Apple Is Down This Morning After A Report Says The iPhone 6 Won't Be In China Until 2015

Tim cook apple china mobileREUTERS/Kim Kyung-HoonApple CEO Tim Cook in China

Apple is down 1.6% this morning in pre-market trading.

The drop seems to be due to a report from China’s 21st Century Business Herald that says the iPhone 6 won’t be in China until 2015. Street Insider picked up on the 21st Century Business Herald story.

Apple has not said when the iPhone will be in China. Street Insider says, “there was a brief post that the devices would be available on September 26th. That has since been removed from Apple’s website.”

If the iPhone 6 isn’t in China until next year, it could impact sales for the holiday quarter, which is why the stock is down.

However, in a weird way, it could be ok for Apple since it would smooth out the sales cycle. Lately, Apple’s sales are loaded in the holiday quarter, then get progressively smaller through the year.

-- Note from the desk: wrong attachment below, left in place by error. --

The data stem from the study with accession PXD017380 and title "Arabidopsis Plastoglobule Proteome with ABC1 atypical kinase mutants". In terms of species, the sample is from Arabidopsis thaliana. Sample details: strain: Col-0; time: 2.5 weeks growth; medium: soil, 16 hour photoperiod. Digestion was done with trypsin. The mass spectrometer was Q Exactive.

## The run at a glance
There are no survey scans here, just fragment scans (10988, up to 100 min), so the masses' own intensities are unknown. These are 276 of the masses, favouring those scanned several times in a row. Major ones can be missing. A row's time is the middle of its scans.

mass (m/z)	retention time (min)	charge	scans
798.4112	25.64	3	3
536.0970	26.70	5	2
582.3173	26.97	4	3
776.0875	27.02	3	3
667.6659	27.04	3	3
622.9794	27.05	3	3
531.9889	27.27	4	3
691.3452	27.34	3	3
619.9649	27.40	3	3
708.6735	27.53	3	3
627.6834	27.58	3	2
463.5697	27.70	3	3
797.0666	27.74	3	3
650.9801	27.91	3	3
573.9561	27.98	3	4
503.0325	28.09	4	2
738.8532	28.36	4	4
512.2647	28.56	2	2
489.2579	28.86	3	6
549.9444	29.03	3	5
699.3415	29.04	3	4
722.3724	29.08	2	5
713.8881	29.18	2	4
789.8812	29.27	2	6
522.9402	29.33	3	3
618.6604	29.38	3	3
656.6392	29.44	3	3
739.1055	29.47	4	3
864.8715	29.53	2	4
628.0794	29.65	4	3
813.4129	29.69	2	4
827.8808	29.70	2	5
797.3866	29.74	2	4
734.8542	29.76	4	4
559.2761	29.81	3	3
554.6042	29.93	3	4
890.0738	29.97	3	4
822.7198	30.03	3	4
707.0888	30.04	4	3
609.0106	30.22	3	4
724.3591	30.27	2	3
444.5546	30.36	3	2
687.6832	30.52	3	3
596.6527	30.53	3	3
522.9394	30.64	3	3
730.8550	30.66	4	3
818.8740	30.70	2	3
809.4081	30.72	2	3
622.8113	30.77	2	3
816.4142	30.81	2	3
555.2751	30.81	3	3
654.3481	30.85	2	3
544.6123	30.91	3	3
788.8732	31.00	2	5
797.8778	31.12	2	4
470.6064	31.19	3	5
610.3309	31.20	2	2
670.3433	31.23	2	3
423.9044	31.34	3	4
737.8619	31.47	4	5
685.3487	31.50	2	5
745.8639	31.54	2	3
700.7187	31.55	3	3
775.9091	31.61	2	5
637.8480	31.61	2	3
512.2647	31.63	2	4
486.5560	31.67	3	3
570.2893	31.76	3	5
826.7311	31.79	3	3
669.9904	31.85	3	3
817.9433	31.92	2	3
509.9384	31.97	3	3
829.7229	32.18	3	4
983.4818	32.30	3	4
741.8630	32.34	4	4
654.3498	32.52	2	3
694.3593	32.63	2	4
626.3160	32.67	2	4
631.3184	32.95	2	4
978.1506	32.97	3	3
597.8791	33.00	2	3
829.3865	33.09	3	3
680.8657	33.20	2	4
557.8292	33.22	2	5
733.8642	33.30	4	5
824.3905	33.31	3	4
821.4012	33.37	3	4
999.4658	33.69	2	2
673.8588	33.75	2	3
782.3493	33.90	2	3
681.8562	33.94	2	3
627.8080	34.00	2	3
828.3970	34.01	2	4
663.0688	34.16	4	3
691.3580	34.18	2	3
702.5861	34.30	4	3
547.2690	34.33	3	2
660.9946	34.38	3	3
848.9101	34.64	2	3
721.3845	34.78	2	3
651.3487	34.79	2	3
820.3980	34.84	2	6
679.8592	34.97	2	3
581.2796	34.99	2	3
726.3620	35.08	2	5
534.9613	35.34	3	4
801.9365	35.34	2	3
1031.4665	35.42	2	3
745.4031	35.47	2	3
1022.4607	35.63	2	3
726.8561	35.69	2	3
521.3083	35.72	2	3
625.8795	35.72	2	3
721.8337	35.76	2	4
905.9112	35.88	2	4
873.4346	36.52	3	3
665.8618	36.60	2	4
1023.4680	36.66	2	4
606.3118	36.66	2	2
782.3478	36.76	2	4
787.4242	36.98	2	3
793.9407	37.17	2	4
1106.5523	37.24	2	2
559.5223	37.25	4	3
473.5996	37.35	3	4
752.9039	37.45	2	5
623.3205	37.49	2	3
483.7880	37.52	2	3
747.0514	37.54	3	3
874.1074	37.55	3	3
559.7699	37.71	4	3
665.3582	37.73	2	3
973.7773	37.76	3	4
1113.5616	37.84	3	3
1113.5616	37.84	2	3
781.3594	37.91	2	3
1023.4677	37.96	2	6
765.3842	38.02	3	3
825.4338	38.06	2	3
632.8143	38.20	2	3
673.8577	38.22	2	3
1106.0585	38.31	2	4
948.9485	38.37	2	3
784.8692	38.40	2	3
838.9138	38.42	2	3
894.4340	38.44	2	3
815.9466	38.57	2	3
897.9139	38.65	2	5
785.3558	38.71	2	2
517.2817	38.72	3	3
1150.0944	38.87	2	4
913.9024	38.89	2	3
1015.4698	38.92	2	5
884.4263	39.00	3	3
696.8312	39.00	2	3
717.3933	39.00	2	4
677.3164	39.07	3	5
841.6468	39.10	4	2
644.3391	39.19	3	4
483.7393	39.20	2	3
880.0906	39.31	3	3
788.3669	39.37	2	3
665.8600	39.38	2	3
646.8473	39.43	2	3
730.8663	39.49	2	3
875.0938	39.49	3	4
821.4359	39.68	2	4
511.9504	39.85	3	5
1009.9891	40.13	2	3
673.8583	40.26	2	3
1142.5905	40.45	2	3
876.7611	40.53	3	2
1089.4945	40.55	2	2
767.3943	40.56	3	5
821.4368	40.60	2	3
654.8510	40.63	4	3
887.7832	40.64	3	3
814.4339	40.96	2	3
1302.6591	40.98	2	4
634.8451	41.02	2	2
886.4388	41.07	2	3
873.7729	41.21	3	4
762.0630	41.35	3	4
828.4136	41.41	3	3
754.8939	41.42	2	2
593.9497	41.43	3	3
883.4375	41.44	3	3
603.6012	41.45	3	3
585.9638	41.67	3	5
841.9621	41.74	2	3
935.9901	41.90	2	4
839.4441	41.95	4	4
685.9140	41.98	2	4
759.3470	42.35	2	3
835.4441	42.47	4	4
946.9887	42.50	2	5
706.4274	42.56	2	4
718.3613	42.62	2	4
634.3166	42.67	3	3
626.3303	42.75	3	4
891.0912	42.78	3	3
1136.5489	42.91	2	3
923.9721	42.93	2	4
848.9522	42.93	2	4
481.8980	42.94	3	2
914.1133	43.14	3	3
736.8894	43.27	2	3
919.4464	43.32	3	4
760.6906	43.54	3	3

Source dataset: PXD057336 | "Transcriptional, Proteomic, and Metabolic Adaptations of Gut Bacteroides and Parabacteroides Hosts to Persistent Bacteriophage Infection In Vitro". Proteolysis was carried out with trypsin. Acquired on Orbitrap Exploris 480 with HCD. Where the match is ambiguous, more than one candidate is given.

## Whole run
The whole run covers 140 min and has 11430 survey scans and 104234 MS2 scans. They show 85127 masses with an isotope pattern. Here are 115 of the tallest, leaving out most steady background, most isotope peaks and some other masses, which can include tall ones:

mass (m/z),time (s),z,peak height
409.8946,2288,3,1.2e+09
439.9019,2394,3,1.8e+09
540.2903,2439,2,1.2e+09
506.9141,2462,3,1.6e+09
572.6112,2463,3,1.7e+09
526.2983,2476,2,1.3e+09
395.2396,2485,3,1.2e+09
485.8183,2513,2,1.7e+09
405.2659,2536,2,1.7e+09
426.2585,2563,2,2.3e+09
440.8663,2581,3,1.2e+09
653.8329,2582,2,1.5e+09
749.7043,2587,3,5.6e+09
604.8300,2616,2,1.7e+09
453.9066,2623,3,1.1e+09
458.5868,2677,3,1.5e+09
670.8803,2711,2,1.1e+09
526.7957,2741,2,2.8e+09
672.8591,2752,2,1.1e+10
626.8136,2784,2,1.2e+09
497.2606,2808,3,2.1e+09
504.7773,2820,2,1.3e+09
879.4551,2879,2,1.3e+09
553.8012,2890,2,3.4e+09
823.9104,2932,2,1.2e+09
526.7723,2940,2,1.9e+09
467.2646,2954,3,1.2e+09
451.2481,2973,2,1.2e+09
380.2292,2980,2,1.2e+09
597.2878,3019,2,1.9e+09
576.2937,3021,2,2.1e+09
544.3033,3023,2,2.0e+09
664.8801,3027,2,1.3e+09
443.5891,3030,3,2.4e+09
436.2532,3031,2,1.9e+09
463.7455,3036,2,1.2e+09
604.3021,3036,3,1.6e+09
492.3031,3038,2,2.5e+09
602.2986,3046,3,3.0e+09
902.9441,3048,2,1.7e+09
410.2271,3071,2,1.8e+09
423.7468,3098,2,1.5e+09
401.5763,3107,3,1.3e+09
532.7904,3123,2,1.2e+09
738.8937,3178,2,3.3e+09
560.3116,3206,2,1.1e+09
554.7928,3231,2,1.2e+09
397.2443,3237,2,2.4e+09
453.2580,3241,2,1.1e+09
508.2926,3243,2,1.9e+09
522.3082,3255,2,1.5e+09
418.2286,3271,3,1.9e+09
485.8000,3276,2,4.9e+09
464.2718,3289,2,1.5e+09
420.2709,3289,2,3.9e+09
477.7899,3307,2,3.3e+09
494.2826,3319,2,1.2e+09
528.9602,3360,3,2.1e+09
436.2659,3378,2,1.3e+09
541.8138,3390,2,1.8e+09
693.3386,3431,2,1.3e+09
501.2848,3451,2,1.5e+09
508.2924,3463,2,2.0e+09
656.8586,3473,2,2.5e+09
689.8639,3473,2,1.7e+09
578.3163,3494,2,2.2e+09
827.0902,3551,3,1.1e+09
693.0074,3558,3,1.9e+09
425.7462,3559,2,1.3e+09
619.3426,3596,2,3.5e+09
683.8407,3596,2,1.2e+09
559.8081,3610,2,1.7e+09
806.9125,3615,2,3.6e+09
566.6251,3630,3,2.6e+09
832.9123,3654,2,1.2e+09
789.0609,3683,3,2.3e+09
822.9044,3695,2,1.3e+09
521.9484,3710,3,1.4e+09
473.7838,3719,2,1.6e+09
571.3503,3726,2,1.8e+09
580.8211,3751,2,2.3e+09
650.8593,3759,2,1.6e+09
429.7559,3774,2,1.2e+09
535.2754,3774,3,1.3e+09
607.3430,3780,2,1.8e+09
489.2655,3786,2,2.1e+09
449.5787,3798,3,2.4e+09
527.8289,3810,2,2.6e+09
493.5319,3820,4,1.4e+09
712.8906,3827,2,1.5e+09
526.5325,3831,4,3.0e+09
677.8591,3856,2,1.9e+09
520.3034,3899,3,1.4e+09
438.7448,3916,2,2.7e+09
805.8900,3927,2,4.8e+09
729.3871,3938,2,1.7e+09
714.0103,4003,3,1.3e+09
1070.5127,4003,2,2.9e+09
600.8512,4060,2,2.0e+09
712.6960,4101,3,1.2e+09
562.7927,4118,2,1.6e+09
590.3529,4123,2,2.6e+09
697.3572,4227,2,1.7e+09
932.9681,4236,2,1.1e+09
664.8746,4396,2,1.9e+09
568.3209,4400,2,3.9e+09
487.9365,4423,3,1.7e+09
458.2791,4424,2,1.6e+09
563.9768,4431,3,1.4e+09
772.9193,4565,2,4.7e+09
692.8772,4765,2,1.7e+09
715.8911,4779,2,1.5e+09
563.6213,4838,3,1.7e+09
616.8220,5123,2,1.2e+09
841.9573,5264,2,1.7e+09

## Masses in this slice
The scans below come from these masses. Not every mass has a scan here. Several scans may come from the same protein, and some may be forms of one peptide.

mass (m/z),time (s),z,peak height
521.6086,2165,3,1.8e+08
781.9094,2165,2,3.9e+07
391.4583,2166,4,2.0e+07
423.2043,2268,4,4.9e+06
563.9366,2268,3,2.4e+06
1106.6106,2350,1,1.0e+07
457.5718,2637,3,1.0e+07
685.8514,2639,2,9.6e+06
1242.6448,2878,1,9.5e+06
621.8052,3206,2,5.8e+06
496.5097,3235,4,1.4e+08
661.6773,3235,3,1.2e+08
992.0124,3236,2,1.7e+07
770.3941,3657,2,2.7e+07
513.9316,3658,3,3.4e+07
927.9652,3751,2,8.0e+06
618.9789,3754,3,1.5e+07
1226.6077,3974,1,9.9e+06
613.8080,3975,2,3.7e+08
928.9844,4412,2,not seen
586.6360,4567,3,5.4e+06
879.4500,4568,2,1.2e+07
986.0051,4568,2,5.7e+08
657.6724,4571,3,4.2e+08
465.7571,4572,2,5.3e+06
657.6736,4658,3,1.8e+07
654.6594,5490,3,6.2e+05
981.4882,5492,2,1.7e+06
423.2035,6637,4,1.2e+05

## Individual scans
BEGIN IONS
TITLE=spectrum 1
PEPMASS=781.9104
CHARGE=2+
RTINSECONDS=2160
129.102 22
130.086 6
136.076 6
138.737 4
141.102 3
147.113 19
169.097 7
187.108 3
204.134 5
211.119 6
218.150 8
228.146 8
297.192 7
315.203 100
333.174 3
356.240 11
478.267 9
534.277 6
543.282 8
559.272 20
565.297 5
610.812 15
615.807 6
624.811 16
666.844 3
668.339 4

If the iPhone 6 started in China in January or February, it would add another monster quarter for Apple’s earnings.

A delay would also help Apple if it has trouble making the iPhone 6 or iPhone 6 Plus. The 5.5-inch iPhone 6 Plus already seems to be in short supply. So, if Apple immediately started selling it in China, then it would add more strain to the manufacturing line, which doesn’t really help Apple.

At the very least, this shouldn’t impact iPhone sales overall. If Chinese consumers want an iPhone, they are generally going to wait for the new model. They aren’t going to suddenly scramble for and Android phone.

Of course, all of this is based on the assumption that the 21st Century Business Herald is right. And we don’t know if it is or is not.

NOW WATCH: Tech Insider videos

Want to read a more in-depth view on the trends influencing Australian business and the global economy? BI / Research is designed to help executives and industry leaders understand the major challenges and opportunities for industry, technology, strategy and the economy in the future. Sign up for free at research.businessinsider.com.au.